O.D.B

The door flung open, door bell rung. Paddy looked up, eyes worn from hours fixated on the machine. He moaned out a pleasantry and the customer nodded his head. “that’s all!”

“That’s all what?”

“Didn’t you hear my request?” The customer queries puzzled.

“What request, CAN YOU SPEAK LOUDER?” Paddy yelled.

Agitated and insulted the customer picked his umbrella from the counter, shook his head. The bell rang again and the sound of splashing cars on the road was audible for a split second then fell silent. Paddy was tired it a had been three consecutive nights to ensure that he reconciled the books before Awori showed up. He was tired of his ass being lit on fire for faults that were not his own.

Paddy was a withered man, hunched over by life’s disappointments and several botched attempts to kick start his own accountancy firm. Now here he was 83 years old, balding and shedding like an elderly cat, on a wooden three legged office table working for Awori, his grand nephew. “Evil, pure evil” Paddy muttered.

Paddy had never agreed with his elder brother on the business. They had been distant for decades till his demise 15 years ago when Paddy’s consultancy crashed. Investing in withery pensioners didn’t seem as lucrative as it once was. He was now laundering money for his grandnephew, a spoilt philandering spendthrift who put no effort whatsoever in keeping his inheritance afloat.

‘That’s your job!” Awori repeatedly yelled at his granduncle; when he would raise concerns of serious discrepancies, but falsified balance sheets was what Paddy was good for. That is what he was there to do. Things had taken a turn for the worse recently the binge drinking got worse, and Awori was now openly taking heroine at the front of the store. The hardware store was just a front for a bigger syndicate whose wares were now packed in plain sight of the law in moving boxes. The boxes had close to 13 million dollars worth of heroine.

Paddy was burning the midnight oil to ensure that the stock was disposed of which meant distribution to smaller vendors. But he also needed to strategically justify his dilapidated stores ability to have a fat cat bank statement when all the hardware looked like it didn’t move, so Paddy spent most of his evening creating fake stock movement, sales, purchase of new store stocks, receipting and making legit online transactions to ensure their tracks were covered.

He really didn’t have to do this, he detested it but he need to. It was every day a pensioner would walk home, quite literally, with 1 million dollars a month.

“Damn you Yowi and your stupid grandson’s business.” Paddy cursed his brother. But despite detesting his brother, Yowi’s, overt defiance to the system, Paddy wasn’t a straight arrow. The last week volumes of heroine had been smuggled in to the country through the ‘blue connection’, the corrupt cop cartel that Awori spent time entertaining every Friday. While Awori entertained, Paddy colluded with Omosh the Kayole drug baron. Omosh was an ex commissioner of police and knew the loop holes. He retired for health reasons. Of course with a pot belly the size of a whiskey curing barrel, he needed to do more than retire, he needed a liposuction while he jogged on a treadmill to lose all that fat at a go.

Omosh retired as the celebrated police commissioner who seized 13 million shillings worth of cocaine. The evidence was allegedly destroyed but somehow found its way back on the streets. After his exit from office there was an immediate increase in drug busts with addiction in Kayole and other low income neighbourhoods across the city on the rise. There were calls to reinstate him; no one ever seemed to put two and two together. Even the very public meetings between Omosh and a known money laundering heir, Awori, did not stir any interest. It’s maybe because the city was ‘high’ most of the time.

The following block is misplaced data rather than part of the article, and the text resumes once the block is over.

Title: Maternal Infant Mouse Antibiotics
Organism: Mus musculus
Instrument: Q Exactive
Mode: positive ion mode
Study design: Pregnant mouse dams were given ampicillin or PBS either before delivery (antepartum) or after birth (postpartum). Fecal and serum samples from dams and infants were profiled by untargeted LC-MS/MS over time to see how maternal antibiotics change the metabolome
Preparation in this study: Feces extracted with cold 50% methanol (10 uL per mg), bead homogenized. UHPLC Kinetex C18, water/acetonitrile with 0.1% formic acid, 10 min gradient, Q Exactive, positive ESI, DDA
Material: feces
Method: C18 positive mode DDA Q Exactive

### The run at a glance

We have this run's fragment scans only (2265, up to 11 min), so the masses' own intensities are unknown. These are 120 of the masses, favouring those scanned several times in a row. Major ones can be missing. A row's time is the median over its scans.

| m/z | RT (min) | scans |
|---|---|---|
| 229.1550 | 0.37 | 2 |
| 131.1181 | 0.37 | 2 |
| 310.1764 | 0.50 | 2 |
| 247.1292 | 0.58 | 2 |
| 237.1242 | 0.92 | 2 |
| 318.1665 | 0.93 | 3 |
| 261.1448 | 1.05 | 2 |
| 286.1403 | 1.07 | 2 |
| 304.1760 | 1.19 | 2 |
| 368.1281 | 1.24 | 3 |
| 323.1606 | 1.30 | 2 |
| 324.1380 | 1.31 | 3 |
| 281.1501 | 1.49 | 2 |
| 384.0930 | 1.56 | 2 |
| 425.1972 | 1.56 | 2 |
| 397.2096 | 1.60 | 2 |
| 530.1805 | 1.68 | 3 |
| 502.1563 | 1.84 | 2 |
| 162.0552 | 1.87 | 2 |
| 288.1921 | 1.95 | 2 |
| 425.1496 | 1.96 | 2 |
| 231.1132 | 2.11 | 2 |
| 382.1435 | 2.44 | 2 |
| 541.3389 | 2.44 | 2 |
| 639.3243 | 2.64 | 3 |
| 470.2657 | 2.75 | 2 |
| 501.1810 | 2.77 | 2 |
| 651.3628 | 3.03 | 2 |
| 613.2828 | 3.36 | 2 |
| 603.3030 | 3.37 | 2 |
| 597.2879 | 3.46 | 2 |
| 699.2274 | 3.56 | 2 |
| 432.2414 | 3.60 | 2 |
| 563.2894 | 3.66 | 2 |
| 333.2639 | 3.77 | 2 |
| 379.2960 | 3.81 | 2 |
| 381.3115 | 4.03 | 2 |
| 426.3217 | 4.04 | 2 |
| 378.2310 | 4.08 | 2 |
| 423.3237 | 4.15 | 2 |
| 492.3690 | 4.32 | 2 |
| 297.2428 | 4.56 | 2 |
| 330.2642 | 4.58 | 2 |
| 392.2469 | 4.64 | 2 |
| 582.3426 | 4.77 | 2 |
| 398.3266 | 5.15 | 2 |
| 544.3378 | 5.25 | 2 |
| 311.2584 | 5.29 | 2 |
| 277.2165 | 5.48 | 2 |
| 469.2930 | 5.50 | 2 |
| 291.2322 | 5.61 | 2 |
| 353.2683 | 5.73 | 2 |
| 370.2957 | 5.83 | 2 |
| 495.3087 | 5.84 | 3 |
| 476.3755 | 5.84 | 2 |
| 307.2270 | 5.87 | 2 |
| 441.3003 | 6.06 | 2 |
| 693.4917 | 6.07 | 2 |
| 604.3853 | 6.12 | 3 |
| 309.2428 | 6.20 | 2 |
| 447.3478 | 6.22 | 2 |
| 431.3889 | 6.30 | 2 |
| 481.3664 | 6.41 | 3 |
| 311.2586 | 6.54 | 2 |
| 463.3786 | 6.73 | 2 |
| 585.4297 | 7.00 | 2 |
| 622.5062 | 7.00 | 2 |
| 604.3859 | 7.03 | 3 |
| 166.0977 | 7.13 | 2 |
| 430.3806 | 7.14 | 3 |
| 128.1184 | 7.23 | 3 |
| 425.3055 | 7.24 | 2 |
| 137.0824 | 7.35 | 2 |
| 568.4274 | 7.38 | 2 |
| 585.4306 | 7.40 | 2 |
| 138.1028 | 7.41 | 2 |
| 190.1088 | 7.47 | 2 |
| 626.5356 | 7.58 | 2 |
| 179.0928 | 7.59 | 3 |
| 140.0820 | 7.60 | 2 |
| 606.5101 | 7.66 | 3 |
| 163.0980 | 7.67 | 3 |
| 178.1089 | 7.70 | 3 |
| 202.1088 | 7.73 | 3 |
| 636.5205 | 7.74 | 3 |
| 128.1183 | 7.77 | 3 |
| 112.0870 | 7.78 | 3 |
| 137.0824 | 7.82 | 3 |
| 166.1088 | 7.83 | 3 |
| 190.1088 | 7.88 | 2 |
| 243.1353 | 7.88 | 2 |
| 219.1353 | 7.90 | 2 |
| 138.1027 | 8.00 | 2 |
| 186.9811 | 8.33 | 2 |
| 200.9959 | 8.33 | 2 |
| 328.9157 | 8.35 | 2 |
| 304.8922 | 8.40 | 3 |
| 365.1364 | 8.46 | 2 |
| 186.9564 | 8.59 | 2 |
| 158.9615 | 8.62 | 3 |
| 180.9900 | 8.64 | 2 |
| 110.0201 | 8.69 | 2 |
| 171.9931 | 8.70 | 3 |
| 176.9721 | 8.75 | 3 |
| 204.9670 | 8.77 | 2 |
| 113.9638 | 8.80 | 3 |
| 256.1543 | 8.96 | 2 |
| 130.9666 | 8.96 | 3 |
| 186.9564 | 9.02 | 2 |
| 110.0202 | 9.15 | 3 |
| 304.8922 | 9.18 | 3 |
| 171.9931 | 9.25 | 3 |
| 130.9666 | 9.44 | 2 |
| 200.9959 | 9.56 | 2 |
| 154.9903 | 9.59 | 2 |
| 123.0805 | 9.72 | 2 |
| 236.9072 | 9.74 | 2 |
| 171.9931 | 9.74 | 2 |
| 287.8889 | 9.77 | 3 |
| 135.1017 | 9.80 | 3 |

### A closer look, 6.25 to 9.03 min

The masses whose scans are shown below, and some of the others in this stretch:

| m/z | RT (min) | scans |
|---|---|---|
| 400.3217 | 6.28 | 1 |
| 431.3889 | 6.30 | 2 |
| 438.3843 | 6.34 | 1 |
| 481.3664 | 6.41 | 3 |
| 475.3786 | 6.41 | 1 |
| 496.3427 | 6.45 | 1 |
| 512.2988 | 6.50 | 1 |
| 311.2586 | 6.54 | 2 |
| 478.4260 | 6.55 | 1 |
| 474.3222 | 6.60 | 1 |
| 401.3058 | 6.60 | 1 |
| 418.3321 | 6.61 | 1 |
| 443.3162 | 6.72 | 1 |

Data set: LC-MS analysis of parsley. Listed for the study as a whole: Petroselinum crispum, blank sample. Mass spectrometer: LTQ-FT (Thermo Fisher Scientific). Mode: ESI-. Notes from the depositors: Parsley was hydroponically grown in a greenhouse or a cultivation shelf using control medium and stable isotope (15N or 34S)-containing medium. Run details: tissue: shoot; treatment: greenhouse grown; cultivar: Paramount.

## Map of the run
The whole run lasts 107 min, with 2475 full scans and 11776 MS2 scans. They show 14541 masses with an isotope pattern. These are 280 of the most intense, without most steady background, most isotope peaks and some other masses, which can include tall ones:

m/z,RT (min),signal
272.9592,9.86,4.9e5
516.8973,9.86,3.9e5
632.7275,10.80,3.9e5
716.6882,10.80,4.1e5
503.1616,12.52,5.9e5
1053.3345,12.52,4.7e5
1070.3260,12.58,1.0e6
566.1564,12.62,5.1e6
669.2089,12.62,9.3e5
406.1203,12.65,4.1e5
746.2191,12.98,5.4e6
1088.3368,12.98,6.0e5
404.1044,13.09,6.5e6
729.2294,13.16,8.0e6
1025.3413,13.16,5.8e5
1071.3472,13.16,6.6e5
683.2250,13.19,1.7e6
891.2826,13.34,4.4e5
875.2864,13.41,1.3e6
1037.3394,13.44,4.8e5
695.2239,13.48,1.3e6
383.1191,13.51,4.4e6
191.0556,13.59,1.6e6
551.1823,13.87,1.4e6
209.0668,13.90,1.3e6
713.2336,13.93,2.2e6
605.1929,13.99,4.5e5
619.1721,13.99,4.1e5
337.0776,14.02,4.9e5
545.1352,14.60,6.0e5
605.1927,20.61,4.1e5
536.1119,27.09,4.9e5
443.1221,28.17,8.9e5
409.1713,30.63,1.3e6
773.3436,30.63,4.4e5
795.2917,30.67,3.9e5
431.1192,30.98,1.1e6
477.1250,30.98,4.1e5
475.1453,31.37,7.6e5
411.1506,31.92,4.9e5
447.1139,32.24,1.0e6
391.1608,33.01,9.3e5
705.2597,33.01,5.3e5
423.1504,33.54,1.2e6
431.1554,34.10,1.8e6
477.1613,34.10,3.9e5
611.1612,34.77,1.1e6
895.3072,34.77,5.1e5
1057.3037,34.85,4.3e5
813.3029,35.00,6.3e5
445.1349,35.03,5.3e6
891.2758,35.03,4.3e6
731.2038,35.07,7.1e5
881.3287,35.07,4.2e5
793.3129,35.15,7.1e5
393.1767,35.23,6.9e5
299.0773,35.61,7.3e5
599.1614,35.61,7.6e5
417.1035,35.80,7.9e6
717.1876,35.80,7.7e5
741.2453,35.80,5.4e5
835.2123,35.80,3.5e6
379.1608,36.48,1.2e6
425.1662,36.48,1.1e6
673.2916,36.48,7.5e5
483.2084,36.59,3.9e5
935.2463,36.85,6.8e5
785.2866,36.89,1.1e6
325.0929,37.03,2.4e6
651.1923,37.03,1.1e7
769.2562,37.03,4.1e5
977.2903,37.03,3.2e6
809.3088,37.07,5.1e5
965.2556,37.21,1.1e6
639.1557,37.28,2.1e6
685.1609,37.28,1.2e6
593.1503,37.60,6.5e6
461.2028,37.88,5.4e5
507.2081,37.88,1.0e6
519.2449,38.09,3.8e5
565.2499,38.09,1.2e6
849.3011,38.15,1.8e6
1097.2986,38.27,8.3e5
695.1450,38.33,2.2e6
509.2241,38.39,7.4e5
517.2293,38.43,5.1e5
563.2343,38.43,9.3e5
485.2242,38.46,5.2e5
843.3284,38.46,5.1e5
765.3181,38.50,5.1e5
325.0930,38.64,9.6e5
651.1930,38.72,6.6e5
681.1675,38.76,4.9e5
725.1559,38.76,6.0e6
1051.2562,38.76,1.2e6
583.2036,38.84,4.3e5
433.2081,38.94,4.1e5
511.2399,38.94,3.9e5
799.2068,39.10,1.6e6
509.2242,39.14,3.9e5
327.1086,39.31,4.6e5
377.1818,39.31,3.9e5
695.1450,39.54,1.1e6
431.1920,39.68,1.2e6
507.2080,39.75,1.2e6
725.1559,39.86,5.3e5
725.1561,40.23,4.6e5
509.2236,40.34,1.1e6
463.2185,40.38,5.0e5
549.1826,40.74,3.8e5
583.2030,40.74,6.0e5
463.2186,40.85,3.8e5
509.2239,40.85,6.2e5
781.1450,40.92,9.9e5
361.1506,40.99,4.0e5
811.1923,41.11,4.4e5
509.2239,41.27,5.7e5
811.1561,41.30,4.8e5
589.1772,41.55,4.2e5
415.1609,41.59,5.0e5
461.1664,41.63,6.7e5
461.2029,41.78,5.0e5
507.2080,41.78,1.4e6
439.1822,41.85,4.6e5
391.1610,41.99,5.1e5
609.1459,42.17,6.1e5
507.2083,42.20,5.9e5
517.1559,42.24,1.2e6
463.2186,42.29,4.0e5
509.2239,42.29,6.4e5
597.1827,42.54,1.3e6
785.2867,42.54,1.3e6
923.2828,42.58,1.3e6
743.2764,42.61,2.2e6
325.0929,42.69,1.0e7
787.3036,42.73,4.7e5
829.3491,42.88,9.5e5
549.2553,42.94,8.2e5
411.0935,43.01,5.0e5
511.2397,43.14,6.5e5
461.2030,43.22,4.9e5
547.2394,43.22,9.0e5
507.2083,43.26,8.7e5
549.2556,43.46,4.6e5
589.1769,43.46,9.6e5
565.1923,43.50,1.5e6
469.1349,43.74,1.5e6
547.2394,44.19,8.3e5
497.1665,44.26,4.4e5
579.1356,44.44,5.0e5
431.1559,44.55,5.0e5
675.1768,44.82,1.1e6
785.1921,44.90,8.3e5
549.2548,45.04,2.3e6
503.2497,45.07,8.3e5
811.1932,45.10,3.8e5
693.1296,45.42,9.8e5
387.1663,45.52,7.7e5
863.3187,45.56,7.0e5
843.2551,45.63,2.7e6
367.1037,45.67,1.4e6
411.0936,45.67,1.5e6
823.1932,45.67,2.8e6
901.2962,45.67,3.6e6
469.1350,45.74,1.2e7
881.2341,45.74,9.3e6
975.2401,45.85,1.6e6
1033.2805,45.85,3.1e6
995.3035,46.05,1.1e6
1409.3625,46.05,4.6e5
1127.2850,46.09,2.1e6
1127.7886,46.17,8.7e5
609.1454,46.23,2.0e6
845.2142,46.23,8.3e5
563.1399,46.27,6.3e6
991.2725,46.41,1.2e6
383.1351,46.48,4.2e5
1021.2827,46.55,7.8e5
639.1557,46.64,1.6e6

It had been three grueling months of piecing the financial paper work together to cover up laundered drug money in legit business transactions.  It was quite ridiculous because it was obvious the warehouse wasn’t making any sales. The wares were rusting and the regular customers had fled. To where? No one knows but the new customers were obviously cops. Paddy was old but he wasn’t stupid. The cops made no attempt in asking for different products or dressing differently each visit. They were on to them. Paddy had to leave.

That night after a long day’s work, Paddy turned off the store front lights, put on his trench coat lifted the collar to shield his face from the imminent cold. He tossed his hat on and out the door he went.

The following day inebriated Awori emerged through the door yelling profanities and demanding that his granduncle get his “shriveled ass off the can.” As he opened the toilet cubicle door his face was peeled off from the heat of the blast. Car alarms in the streets went off. The store was coated in a fine charred substances, boxes contents strewn all over the floor. Half the store was ripped open. Urchins who slept in the store front were bloody; coated in a fine powdery substance. The cops ran out of the surveillance van to the scene. An hour later they called Paddy, no answer.

Three hours later they broke down the door to his grim, smelly apartment strewn with all sorts of pills, hungry Siamese cats meowing and empty cans of food. A note lay on the table, “Got you suckers!”

XXXXXX

The waves lapped and the clear blue sky was warmed by the sun, waves kissing wrinkled toes flexing in the wet sand. A bare-chested saggy breasted man stands tall sipping his pinãcolada with a smirk on his face. His blanket of silver hair showing traces of what was once black kinky hair. He stretches his arms out to take in the suns rewarding warm embrace. He smiles and sighs in relief and takes another sip of his pinãcolada. “Yowi I told you I would get what I deserved.” Paddy chuckled.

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